The possibilities of modular sound design are virtually endless. But for a beginner, the best approach is to start with just a few modules and build up from there. Experimenting with two simple modules can introduce you to exciting techniques that you can use to create unique patches. Let’s take a look at the basics of modular synthesizers.
Using the Eurorack format for modular sound design is a unique way to create music. It is complex and vibrant, and its versatility will change the way you approach music. The modular community is supportive, friendly, and helpful, and there are plenty of resources for learning how to use the format.
The Eurorack format is a vast playground for modular sound design. While many manufacturers offer ready-to-use systems, it is possible to customize your setup as you go. This means that you can create as many different sounds as you want to, without having to invest a lot of money.
CV/Gate signal flow
CV/Gate signal flow is the basis of modular sound design, and offers tremendous flexibility for routing. In a traditional DAW, it can be difficult to modulate the sound of any parameter creatively. CV signal modules such as ADSR envelopes, Gates, and LFOs are essential for this.
A CV signal is an electrical signal that specifies when a specific parameter should be turned on or off. This signal may be generated by a LFO, a trigger, or some other modulation source. A gate is also often used to control the tempo of a patch. A sequencer typically has a clock for the gate signal.
One of the most common uses for LFOs in modular sound design is in melodic sequence generation. This method of sound generation is used quite frequently in modular synthesis, and can be made much more interesting by modulating the waveshape and frequency of the waveform. LFOs can be triggered by external devices, including sequencers or CV gates. Most LFOs share common controls, such as waveform and depth. The former determines the starting point for the sound and the latter determines the amount of variation in the waveform. The former gives a smoother sound while the latter produces a more aggressive sound.
LFOs are useful for producing a wide variety of sounds. They can provide a natural feel to synthetic audio and can be modulated to change subtly over time. There are several LFO settings, including the intensity of the waveshape, which determines whether the sound is subtle or aggressive.
The envelope is a term that describes the changes in a sound over time, usually in amplitude, frequency, or pitch. Think of the way a piano key sounds – it starts out with an almost-instantaneous sound and gradually decreases in volume until it stops. Using an envelope generator, you can control different stages of a sound. The most common type of envelope controls four parameters: attack, decay, sustain, and release.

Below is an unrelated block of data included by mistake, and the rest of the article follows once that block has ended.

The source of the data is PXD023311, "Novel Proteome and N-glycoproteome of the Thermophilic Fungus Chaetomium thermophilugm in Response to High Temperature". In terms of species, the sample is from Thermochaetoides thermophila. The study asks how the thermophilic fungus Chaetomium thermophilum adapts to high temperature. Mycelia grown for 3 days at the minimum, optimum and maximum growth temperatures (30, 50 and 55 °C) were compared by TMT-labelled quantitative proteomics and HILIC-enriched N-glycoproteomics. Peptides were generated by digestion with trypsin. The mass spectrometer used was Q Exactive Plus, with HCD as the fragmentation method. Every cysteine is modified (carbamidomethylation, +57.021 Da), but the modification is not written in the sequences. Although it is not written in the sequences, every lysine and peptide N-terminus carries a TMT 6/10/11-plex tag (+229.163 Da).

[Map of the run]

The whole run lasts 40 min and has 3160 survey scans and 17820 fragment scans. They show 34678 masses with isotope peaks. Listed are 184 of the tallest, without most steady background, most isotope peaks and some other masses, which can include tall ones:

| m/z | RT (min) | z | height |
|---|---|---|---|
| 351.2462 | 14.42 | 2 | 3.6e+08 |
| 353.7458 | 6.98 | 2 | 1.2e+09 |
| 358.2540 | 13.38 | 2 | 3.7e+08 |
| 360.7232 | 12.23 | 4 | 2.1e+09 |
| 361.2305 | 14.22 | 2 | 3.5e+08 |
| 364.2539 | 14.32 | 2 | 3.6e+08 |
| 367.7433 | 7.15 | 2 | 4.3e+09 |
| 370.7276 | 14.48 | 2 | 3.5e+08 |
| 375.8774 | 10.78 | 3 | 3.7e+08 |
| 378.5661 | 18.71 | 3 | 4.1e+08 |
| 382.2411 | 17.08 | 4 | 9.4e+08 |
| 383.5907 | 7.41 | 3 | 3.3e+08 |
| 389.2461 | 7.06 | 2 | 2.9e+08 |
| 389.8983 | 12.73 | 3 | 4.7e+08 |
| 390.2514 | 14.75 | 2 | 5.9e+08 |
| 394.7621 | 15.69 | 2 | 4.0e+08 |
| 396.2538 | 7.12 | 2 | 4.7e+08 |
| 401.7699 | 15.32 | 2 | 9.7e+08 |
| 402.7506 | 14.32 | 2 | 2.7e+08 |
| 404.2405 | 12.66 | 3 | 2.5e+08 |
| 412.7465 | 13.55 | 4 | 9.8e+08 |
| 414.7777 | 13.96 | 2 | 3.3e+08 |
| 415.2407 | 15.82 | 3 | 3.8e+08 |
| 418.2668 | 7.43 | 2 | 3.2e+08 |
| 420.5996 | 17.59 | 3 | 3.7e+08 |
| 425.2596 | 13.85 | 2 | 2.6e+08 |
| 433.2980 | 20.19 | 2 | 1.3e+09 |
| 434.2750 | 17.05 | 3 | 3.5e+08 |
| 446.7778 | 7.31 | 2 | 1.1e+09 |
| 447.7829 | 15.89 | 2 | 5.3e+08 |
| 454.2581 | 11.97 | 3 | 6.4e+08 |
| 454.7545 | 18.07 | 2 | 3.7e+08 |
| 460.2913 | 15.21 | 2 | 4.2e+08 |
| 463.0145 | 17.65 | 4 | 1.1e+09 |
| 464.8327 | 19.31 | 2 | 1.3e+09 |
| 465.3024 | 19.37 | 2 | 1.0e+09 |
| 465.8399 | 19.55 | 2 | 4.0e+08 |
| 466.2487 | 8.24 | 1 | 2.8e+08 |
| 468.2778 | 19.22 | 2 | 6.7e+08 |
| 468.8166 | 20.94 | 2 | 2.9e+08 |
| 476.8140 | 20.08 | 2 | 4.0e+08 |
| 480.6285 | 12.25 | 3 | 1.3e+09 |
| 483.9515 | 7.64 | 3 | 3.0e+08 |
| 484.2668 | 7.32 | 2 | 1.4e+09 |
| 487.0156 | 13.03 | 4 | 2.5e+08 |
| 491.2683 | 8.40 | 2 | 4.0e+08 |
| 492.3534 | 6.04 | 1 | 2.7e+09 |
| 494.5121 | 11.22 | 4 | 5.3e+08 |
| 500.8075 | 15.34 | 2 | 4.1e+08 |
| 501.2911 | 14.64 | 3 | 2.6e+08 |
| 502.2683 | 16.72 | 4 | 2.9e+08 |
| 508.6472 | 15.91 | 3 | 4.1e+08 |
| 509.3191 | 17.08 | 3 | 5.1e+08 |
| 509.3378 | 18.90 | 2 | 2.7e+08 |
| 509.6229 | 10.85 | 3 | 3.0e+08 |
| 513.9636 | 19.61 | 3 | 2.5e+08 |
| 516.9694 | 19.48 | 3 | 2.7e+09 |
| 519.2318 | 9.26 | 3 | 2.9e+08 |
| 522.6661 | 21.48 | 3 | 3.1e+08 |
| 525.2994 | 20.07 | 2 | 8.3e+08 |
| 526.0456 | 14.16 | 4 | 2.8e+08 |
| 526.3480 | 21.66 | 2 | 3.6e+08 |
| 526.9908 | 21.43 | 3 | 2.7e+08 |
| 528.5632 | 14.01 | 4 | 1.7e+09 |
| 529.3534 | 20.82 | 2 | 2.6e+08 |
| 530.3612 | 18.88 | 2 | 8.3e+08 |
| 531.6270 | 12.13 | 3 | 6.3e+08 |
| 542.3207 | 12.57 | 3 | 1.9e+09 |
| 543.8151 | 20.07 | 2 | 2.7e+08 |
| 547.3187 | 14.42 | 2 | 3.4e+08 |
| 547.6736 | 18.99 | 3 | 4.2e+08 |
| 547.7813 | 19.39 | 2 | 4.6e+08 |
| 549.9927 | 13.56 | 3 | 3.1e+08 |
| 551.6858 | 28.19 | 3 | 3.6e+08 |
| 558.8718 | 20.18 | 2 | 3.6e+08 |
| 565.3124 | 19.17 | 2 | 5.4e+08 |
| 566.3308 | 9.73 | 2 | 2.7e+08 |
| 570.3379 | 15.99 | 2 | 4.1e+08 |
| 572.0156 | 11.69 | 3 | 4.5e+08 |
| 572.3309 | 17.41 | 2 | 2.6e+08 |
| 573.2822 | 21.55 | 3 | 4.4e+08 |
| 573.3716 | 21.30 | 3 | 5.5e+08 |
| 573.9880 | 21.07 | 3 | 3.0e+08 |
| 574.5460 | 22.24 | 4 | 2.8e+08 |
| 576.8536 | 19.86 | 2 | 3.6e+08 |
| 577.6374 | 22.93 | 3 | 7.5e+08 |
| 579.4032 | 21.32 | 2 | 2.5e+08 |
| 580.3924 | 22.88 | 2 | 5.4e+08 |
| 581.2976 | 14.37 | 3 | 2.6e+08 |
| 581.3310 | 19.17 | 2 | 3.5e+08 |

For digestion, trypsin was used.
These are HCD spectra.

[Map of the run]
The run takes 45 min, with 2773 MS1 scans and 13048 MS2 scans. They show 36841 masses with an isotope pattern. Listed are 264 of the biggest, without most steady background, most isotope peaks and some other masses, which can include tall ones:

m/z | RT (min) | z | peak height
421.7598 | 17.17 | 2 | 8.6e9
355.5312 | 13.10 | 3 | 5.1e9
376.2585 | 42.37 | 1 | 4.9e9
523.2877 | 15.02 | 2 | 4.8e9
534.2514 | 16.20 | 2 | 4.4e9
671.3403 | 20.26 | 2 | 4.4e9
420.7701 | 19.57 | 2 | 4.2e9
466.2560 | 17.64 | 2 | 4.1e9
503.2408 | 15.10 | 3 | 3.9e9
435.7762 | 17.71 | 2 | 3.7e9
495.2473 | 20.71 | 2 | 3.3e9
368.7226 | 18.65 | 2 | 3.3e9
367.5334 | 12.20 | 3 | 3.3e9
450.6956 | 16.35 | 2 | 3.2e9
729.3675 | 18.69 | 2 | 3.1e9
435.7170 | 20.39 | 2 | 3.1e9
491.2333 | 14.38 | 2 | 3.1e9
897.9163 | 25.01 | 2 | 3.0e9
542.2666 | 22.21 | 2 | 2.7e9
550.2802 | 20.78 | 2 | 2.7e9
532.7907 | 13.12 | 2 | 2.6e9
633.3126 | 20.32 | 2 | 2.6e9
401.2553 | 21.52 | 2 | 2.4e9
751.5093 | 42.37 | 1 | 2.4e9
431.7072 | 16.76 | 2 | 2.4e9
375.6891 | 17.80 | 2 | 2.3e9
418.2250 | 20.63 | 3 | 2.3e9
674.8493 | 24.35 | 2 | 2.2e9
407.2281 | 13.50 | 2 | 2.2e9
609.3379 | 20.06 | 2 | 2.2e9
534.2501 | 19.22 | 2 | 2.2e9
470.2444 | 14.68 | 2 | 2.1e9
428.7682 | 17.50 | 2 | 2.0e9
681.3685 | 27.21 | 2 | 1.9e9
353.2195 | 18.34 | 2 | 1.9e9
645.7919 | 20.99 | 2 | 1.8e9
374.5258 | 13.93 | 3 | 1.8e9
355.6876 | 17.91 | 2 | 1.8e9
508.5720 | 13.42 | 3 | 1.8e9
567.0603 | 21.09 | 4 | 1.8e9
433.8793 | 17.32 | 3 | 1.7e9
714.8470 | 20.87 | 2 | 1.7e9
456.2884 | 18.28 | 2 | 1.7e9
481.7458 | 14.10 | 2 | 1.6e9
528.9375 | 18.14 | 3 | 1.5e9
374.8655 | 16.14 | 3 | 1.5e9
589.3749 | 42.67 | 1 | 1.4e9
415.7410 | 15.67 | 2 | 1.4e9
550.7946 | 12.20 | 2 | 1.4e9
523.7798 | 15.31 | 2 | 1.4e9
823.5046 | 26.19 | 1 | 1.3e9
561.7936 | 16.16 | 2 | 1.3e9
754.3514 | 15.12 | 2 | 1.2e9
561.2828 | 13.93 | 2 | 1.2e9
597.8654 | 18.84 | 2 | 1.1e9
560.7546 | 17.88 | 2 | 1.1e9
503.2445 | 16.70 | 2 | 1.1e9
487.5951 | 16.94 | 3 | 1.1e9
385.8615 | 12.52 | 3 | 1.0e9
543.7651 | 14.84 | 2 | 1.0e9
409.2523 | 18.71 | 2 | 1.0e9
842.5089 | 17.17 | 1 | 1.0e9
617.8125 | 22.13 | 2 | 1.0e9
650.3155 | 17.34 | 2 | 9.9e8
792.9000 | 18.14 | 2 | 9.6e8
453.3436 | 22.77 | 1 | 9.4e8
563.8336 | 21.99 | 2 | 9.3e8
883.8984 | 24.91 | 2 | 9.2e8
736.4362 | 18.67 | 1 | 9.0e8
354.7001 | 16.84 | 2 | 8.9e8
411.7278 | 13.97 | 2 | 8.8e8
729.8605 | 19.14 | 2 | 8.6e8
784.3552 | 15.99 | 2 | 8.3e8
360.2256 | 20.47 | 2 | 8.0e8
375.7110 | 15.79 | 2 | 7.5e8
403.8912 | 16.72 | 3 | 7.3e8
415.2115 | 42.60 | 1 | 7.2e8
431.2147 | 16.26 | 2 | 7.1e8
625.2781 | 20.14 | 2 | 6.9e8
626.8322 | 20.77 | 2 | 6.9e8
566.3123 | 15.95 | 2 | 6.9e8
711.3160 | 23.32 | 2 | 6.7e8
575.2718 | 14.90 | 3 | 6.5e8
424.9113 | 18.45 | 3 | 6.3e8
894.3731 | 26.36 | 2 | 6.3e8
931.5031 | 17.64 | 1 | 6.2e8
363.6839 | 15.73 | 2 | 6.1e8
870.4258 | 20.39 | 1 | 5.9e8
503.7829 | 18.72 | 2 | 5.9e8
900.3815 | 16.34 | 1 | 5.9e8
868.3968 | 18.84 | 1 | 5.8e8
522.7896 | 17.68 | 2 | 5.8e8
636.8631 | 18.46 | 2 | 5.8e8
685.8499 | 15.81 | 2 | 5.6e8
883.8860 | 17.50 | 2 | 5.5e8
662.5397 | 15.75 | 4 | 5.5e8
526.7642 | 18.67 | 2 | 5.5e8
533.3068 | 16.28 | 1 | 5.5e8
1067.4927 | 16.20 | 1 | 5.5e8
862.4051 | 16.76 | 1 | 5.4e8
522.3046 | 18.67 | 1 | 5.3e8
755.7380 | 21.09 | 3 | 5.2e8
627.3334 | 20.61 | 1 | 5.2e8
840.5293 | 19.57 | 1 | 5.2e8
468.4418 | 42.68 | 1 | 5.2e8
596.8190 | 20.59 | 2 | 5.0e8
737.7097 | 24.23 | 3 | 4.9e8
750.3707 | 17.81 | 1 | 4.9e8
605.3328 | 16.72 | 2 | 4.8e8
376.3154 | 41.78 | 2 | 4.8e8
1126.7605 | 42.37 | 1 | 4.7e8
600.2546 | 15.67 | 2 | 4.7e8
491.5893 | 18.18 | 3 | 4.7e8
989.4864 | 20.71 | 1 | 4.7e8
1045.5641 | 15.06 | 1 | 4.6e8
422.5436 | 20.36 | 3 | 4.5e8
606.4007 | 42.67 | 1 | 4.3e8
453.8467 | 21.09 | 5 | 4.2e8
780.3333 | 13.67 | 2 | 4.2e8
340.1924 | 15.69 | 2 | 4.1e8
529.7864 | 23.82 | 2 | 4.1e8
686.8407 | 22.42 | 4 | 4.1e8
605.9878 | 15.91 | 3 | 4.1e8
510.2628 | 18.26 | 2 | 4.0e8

Envelopes are an important part of modular sound design. Using them will allow you to create a wide variety of sounds, from sustained tones to interesting synth voices. Furthermore, you can use envelopes to create randomness or movement in your sound.
Logic modules for sound design allow users to manipulate continuous voltages in various ways. Unlike Boolean logic, which deals with binary states, analog logic involves mathematical combinations of continuous levels. For example, the sum function adds two voltages together. Other functions include a mixer, attenuverter, and an offset. The names of some of these functions are similar to those of Boolean logic, but their implementation varies. The analog AND function outputs the lowest input voltage, while analog OR outputs the highest. A sample example of the behavior of these types of logic can be found in the audio example below.
The “Universal Logic Module” provides a simple way to create a wide range of logical functions. The unit has 16 Boolean functions and two inputs. It also includes an envelope generator, which serves as a testing tool and an LED gate, which serves as a logical level indicator.
Filters are a critical component of any music production system. They are used to enhance or cut specific sound frequencies and determine the overall ‘tonal shape’ of audio. Originally developed to reduce broadcast noise and maximize radio bandwidth, they have evolved into essential creative tools for modern music professionals. Let’s take a look at some of the most common types of filters and how they affect the sound of your modular sound design system.
The transistor ladder filter is a classic filter, first implemented in the modular synthesizers of Bob Moog. Moog’s 904-A is considered one of the most influential filters of all time, offering simple controls and a steep 24dB/octave slope that produces a warm bassline. It also made its way into the Minimoog Model D, which is considered by many to be one of the most iconic monosynths ever made. More recent synths, like Arturia’s Matrixbrute, have implemented variants of the transistor ladder filter.